The Spy Who Won World War Two

World War Two often conjures up a variety of images in our minds. Perhaps cleanly shaven men dashing to their spitfires to defend Blighty in the Battle of Britain (Almost a third of whom were Polish incidentally). Or brave men storming the beaches of Normandy against a tide of bullets and bombs. But in actual fact the war was won and lost in terrible battles deep within Soviet Russia in which ten million men fought. To put this number in context, the British army at the start of World War One had 100,000 men, 1% of that number. Four out of five slain German soldiers died there. Four out of five Russian men born in 1923 didn’t live to see their 23rd birthday. And within six months of the German invasion 15,000 limbs were amputated due to frostbite on their side alone. The Russian victory turned the tide of war and set up the ideological stand off known as the Cold War. A decisive factor in the Allied victory was the work of one man; a heavy drinking, womanising spy named Richard Sorge.

A patriotic German soldier, he served with great distinction on the eastern front of World War One. In 1916 he was awarded the Iron Cross when his leg bones were shattered in battle. Following the age old tradition of the warrior, he seduced his nurse. As fate would have it her father was a Marxist and he fastidiously adopted the political ideology. After being discharged he joined the German communist party but the feeding frenzy of the failing Weimar Republic was no life for a budding Marxist. For the second time in his life he marched East but this time he was welcomed with open arms and was recruited as a member of Comintern. His aim? To encourage Marxist revolution worldwide.

Fast forward to 1941 and Sorge was in Tokyo as a Nazi party member, a respected journalist and crucially, Stalin’s most important spy in Asia. He had lived in Tokyo for nine years and had created strong links with the German and Japanese embassies. His lifestyle was one that now has become somewhat of a cliché. A flamboyant womaniser with a penchant for cocktails, he was notorious for speeding through the streets of Tokyo on his glamorous motorbike. All conducted without a helmet or any care for the effects of alcohol on one’s driving of course.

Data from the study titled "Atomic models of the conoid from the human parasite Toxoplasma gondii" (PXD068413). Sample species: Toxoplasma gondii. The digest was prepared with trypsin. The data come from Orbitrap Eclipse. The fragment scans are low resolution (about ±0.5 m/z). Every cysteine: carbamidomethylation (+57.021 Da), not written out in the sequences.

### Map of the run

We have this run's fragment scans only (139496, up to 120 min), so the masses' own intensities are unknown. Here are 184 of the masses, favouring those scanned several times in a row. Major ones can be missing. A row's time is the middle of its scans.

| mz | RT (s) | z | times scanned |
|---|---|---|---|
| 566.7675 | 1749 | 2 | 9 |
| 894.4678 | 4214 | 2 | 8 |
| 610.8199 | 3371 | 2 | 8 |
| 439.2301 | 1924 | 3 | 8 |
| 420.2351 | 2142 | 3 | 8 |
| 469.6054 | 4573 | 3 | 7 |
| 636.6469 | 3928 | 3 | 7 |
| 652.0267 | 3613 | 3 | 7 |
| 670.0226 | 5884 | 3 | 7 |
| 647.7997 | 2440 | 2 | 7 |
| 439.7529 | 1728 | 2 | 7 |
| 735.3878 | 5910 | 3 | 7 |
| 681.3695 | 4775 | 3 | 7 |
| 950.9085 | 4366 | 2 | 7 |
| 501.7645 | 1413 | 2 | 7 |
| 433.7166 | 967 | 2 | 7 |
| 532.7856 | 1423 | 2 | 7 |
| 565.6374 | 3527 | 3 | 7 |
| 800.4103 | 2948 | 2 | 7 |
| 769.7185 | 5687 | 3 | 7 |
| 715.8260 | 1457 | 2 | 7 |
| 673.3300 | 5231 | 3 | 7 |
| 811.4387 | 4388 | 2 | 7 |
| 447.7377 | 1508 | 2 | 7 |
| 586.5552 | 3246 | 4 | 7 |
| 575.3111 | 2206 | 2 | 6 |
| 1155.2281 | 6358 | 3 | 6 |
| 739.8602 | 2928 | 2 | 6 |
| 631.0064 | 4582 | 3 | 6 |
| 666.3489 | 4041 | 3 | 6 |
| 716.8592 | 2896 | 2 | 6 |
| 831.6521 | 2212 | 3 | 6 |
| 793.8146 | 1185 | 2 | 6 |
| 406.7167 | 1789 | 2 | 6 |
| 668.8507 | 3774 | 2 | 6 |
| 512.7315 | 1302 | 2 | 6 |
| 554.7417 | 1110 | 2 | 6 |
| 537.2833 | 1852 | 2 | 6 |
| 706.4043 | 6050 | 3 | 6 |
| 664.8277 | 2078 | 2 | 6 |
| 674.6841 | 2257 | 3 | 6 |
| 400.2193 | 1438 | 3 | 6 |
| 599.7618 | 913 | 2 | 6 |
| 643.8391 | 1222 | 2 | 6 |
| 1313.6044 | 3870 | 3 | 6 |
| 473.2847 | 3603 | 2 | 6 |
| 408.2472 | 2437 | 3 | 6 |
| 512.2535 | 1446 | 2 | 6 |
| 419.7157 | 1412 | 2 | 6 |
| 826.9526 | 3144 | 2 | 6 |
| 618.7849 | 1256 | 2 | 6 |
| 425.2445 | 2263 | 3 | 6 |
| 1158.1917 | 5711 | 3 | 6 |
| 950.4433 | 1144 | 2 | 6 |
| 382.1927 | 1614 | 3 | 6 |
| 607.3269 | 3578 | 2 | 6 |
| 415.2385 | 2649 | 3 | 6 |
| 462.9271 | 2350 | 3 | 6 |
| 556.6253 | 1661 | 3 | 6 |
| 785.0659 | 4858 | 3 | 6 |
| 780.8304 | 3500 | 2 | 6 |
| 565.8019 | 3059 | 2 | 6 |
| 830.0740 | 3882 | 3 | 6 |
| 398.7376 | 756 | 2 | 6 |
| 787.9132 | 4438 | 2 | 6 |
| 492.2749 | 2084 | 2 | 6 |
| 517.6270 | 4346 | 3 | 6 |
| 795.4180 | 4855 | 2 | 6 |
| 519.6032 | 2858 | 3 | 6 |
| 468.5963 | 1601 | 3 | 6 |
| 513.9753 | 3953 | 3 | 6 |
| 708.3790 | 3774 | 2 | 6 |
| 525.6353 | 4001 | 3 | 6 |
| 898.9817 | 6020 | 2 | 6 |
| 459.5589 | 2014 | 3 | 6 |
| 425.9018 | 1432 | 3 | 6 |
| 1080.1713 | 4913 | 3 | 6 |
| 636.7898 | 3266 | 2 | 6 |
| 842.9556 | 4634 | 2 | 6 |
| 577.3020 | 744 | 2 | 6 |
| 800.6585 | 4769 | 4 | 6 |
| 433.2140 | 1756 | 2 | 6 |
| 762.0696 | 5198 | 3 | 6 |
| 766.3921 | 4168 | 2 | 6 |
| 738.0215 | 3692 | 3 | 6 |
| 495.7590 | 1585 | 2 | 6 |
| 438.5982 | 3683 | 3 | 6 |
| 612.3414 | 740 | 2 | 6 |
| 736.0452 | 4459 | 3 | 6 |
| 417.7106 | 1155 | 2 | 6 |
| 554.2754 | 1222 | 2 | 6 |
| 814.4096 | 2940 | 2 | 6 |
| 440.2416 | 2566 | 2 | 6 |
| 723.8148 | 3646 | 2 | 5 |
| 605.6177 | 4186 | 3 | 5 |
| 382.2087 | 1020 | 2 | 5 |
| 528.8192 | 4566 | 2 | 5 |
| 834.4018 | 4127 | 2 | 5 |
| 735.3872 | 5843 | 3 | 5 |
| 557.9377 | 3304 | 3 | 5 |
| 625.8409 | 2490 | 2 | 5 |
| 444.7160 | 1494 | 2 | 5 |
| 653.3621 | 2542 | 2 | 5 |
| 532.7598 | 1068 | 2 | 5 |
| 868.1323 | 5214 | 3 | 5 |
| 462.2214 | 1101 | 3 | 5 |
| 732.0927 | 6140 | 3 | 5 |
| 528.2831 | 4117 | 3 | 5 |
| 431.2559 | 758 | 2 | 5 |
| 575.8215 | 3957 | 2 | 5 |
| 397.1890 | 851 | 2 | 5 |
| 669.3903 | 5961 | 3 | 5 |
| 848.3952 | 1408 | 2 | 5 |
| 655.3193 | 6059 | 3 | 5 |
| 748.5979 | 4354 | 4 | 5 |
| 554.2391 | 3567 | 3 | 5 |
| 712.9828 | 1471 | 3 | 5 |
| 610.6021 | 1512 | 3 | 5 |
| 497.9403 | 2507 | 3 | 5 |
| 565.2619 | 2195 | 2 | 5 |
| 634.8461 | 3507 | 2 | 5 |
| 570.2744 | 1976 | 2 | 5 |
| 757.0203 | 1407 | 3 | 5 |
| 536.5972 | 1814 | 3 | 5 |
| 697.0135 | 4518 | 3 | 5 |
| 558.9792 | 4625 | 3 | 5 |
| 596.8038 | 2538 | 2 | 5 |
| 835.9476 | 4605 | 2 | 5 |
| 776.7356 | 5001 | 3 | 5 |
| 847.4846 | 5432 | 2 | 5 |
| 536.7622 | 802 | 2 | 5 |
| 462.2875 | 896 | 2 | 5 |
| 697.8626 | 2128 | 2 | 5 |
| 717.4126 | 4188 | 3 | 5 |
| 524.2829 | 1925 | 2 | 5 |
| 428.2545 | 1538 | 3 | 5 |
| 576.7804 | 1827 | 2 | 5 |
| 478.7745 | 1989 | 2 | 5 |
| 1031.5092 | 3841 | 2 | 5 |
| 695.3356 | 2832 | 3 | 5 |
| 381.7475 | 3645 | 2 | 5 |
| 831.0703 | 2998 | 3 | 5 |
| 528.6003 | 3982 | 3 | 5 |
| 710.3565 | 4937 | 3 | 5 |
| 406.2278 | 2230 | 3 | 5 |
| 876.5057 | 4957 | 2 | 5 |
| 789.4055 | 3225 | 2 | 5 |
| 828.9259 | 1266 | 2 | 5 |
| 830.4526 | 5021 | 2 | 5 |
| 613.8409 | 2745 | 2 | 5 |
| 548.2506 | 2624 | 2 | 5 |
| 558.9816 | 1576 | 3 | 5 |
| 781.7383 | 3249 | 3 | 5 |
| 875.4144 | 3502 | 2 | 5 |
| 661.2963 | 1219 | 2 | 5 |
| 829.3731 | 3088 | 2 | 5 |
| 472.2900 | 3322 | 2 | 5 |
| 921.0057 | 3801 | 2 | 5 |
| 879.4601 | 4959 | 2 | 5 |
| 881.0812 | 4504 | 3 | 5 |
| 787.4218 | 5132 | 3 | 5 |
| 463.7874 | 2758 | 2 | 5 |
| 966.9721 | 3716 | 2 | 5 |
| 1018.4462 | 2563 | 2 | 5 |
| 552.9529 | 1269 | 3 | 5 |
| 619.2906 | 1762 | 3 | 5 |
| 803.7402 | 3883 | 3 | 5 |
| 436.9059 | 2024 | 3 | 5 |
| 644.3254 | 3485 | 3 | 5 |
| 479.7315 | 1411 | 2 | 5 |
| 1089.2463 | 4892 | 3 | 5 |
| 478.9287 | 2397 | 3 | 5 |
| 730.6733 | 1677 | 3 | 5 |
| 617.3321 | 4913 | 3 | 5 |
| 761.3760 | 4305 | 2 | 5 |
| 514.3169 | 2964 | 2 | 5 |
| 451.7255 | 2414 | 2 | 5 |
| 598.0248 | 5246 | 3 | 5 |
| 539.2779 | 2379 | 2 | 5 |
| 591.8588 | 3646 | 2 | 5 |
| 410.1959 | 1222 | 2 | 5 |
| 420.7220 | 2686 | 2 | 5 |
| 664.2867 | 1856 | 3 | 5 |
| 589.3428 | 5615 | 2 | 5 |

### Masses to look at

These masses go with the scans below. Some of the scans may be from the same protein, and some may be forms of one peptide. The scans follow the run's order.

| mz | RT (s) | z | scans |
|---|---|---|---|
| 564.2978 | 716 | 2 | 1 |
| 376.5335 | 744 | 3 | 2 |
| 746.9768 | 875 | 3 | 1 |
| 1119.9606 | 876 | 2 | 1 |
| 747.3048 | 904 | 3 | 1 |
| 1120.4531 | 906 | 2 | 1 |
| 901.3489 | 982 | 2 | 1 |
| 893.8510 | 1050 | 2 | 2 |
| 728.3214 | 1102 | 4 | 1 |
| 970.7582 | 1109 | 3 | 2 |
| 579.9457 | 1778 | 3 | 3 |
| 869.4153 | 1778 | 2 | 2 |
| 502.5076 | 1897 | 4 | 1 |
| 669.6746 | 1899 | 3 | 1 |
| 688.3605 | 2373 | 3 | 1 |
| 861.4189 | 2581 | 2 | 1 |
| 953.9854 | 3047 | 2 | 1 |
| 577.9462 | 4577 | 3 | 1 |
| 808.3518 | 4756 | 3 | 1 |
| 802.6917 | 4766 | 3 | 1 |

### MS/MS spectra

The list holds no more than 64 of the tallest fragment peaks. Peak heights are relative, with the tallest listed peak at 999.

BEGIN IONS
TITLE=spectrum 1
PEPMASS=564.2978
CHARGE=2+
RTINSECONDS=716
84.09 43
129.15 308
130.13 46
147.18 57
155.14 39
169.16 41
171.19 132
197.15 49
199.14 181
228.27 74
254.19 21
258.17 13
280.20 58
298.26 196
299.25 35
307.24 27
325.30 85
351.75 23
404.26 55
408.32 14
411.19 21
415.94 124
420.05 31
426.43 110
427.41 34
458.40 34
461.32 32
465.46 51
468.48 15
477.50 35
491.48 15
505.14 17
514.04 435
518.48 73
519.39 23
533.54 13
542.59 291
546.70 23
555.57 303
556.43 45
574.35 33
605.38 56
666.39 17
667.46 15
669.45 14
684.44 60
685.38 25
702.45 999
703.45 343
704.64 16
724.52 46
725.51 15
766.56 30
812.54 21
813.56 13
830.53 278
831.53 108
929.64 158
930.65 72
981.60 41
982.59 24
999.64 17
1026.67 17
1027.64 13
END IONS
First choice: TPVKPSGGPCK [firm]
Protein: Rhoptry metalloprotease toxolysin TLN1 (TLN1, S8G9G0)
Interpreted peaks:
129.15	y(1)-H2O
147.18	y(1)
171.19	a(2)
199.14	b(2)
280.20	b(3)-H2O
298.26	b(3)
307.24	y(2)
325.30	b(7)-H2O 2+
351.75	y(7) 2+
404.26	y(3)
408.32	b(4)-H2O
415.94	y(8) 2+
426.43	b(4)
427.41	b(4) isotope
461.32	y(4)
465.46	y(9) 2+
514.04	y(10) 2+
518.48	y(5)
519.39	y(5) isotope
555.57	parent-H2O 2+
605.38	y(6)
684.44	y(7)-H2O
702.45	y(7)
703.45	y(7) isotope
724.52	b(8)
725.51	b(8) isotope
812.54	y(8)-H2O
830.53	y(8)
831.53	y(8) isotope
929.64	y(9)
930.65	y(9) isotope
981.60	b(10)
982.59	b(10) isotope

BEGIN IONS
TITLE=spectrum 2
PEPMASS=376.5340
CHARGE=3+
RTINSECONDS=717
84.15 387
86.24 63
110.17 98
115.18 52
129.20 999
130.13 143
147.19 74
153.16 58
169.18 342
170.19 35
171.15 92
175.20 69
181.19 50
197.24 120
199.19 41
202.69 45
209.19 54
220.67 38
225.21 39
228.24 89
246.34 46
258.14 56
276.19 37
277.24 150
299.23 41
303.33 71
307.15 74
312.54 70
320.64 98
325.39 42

When not living his fast-paced social life, his secret role was to ascertain whether the Japanese would invade Russia. After all they had defeated the largest country on earth in 1905. However he did not just limit himself to this task, and in June 1941 he warned Stalin with considerable reliability of the surprise Nazi invasion of Russia. But it may surprise you to know that Uncle Joe did not take kindly to advice and dismissed the report, bluntly stating that Sorge was, “a sh*t who has set himself up with some little factories and brothels in Japan.” But once proven right his future reports proved invaluable. More importantly, they were now listened to.

So let’s provide the context of June 1941. Nazi Germany controlled almost all of Europe. There were fewer than ten democracies left on the planet. Pearl Harbour would not occur for six months so America had not yet joined the war although they were heavily subsidising the Allies. Two months later Britain and America agreed to place an oil embargo on Japan. This was crucial. It meant that they would have to source black gold through invading what is now Indonesia. They began to pull troops away from the Russian border to engage in this enterprise. Sorge’s ears pricked up.

Unbeknownst to the busy combatants of this horrific conflict, the winds of change were blowing. He fed this key information to Moscow – the Japanese would, “NOT, REPEAT NOT,” invade Russia for at least one year. This time he was listened to – within weeks the creaking Red Army in Europe were bolstered with 15 infantry divisions, 3 cavalry divisions, 1700 tanks and 1500 aircraft from the Japanese border. The tide in the Battle of Moscow turned and as a result they began to push back the German juggernaut. In the same month, Japan attacked Pearl Harbour and the sleeping giant of America ferociously plunged into war. Bookmakers around the globe rushed to lower the odds on an Allied victory.

Without these key reserves provided by Sorge’s top drawer espionage the Soviet house of cards may well have tumbled leaving Europe, the Middle East and perhaps even India to the mercy of the National Socialist Party and their horrific regime. Maybe not though. Maybe the Red Army would have shone through without the reserves gained from Sorge’s insights. Maybe history wouldn’t have changed after all. Maybe…

While the Soviet Union survived their fiercest test, Sorge did not. Within weeks his spy ring crumbled and he was arrested. After one week of torture he agreed to talk on the condition that his mistress not be harmed. The Japanese tried to exchange Sorge for a spy of their own but Stalin wasn’t interested, after all he had served his purpose. So one of the greatest spies on history was unceremoniously hung on 7th November 1944 in a quiet Tokyo prison yard. However the Japanese authorities stuck to their word, his mistress was not harmed and she lovingly tended his grave until her own death fifteen years ago.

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